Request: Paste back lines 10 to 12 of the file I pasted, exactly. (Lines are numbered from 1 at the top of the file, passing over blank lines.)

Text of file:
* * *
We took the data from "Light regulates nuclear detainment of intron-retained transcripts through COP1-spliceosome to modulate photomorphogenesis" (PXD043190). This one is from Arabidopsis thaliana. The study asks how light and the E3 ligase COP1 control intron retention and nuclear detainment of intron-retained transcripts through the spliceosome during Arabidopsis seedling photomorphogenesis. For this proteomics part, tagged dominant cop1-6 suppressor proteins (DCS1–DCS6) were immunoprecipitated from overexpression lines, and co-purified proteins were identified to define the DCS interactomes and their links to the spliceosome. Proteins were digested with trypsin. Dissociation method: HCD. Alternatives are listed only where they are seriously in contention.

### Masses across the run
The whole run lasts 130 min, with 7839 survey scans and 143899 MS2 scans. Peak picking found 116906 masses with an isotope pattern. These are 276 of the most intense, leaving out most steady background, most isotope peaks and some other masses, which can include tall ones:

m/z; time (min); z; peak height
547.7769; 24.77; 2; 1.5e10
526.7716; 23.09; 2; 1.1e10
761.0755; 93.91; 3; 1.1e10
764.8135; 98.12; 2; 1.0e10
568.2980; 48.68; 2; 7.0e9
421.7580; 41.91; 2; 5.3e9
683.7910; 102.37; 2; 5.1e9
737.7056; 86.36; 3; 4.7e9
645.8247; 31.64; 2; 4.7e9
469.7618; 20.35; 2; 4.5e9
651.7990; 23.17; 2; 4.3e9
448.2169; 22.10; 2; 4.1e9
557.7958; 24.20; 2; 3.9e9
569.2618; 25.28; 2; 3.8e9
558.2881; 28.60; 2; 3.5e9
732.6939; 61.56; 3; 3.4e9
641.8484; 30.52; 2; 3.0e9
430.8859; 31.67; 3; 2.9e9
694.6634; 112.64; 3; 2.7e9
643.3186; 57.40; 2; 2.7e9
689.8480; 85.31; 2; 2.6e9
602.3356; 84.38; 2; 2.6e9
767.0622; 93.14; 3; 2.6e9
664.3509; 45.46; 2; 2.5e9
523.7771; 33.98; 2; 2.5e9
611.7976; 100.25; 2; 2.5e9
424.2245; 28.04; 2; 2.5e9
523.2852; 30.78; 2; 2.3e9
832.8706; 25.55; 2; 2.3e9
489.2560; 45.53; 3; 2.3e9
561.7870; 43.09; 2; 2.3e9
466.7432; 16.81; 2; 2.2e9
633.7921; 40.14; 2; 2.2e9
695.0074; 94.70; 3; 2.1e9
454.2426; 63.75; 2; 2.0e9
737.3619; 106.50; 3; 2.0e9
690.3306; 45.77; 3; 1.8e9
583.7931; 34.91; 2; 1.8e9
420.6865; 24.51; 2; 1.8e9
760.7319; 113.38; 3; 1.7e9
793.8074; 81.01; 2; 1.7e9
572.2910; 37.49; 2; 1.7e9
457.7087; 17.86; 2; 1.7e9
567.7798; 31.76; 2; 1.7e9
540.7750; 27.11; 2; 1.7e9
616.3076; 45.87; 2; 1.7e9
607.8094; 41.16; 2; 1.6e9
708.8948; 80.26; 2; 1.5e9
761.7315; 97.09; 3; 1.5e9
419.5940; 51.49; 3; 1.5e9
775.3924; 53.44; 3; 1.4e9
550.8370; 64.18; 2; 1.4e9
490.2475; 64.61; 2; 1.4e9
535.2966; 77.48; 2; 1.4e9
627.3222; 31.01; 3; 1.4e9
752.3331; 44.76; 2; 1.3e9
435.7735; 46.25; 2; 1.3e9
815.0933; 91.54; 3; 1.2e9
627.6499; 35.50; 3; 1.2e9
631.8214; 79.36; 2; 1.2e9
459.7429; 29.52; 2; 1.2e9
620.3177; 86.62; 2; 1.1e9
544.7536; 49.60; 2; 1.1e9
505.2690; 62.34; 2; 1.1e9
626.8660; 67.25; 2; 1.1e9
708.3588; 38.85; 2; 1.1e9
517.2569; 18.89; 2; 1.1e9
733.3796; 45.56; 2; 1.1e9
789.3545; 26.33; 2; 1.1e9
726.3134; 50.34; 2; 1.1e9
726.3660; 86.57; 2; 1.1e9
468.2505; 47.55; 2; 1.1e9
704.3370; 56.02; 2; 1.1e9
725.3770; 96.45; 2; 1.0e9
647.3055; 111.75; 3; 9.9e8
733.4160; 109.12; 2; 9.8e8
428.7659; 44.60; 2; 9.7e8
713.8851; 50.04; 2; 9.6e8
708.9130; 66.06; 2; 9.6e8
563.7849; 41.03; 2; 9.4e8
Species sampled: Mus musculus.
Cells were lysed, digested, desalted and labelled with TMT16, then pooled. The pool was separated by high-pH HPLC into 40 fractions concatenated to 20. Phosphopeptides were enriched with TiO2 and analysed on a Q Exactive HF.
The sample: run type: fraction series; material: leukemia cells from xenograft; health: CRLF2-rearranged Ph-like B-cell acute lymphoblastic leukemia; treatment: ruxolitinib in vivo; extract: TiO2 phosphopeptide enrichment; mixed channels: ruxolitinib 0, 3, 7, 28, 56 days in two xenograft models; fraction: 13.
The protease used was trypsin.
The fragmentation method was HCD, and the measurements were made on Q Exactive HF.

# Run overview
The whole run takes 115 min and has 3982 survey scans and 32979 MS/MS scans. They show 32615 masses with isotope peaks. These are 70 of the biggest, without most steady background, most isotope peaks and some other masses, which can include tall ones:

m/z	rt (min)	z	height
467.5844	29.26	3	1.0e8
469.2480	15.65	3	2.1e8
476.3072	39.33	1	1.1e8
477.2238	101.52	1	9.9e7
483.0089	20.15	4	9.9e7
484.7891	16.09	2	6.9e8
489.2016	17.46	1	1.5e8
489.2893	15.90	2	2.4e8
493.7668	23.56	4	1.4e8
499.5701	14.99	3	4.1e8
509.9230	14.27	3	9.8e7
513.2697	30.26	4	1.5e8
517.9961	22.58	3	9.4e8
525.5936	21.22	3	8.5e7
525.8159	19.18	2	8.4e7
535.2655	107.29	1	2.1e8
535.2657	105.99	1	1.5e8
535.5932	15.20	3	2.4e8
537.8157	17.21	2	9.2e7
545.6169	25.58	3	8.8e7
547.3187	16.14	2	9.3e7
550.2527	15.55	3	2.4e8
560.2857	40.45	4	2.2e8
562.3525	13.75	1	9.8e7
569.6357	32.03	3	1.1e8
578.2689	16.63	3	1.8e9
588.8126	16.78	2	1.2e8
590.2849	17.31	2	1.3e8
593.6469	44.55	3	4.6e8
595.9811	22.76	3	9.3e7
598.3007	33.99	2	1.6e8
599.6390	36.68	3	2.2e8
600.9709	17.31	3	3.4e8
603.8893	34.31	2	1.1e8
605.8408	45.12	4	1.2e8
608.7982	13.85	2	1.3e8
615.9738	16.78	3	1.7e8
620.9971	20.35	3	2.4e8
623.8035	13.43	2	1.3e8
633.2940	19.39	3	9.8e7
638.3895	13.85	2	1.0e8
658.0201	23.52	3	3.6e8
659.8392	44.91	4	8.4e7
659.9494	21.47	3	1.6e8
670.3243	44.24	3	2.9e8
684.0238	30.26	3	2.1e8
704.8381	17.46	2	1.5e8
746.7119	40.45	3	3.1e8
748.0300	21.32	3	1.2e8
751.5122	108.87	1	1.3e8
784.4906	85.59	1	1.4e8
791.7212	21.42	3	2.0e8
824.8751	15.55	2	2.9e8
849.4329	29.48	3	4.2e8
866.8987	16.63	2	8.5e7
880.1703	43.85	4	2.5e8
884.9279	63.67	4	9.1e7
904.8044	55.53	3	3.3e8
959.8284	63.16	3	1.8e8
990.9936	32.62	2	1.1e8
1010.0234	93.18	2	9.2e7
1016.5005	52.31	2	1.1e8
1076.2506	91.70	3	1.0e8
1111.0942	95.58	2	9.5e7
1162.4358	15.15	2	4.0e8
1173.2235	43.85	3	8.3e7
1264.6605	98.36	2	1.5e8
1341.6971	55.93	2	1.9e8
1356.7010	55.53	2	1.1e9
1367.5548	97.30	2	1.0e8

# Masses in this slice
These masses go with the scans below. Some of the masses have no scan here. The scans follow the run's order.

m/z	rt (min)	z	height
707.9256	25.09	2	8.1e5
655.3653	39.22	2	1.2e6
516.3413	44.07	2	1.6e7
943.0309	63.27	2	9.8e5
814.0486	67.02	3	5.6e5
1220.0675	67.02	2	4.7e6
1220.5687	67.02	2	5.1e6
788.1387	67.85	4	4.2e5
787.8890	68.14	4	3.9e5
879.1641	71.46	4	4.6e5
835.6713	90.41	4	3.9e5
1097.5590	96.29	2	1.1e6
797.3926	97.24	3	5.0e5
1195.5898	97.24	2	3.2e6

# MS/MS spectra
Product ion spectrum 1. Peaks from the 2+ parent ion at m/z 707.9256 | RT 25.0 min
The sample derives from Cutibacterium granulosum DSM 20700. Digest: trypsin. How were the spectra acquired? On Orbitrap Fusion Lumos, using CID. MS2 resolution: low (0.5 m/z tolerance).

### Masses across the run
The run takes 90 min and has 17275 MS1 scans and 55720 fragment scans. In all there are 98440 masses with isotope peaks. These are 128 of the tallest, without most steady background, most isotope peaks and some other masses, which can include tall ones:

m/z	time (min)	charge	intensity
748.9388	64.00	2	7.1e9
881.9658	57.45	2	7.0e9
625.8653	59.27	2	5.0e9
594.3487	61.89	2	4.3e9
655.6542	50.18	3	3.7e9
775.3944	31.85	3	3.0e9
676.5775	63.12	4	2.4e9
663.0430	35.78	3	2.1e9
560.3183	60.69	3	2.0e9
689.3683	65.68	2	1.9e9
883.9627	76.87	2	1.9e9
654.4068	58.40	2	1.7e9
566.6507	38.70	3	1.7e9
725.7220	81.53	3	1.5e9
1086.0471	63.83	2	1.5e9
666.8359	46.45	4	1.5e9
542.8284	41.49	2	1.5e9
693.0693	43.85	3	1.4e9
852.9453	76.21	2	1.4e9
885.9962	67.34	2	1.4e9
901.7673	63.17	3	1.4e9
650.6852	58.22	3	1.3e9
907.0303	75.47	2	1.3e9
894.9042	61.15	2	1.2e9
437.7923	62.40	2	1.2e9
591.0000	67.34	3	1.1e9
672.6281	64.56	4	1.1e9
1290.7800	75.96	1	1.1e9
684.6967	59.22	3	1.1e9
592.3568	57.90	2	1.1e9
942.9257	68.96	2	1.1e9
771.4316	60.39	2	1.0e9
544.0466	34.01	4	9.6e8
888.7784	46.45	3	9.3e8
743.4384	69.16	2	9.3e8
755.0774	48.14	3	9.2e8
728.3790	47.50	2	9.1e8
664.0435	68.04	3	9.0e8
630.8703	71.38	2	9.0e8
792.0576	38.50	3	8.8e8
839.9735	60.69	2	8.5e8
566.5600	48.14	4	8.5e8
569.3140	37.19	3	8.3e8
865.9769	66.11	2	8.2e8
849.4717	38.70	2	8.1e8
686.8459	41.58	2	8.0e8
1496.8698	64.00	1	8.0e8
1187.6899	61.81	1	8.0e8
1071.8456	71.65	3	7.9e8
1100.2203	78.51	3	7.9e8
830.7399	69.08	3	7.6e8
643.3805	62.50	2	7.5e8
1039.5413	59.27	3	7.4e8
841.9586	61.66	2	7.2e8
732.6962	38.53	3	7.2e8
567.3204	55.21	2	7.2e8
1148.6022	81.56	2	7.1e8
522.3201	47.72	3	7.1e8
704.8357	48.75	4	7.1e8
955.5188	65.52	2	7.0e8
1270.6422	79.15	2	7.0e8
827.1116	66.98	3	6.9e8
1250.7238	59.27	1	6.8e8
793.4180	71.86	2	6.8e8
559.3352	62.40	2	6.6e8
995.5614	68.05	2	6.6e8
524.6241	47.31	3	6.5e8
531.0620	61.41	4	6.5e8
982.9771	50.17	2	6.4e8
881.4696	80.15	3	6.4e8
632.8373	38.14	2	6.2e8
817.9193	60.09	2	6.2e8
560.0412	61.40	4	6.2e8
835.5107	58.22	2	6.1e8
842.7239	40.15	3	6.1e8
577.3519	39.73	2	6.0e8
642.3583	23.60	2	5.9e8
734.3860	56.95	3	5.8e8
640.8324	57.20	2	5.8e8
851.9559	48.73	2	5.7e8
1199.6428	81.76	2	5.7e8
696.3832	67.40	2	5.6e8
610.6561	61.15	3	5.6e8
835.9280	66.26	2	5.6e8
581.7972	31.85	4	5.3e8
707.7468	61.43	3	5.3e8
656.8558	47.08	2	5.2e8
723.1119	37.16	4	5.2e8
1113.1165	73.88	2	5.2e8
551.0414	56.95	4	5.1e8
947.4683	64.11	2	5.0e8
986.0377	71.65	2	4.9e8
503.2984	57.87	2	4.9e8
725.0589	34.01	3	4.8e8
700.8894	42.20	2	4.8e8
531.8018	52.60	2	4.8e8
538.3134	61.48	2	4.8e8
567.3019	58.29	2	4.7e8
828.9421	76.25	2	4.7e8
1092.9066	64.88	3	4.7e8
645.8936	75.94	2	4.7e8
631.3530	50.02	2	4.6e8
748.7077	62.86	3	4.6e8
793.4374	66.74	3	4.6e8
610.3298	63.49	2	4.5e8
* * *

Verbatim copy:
421.7580; 41.91; 2; 5.3e9
683.7910; 102.37; 2; 5.1e9
737.7056; 86.36; 3; 4.7e9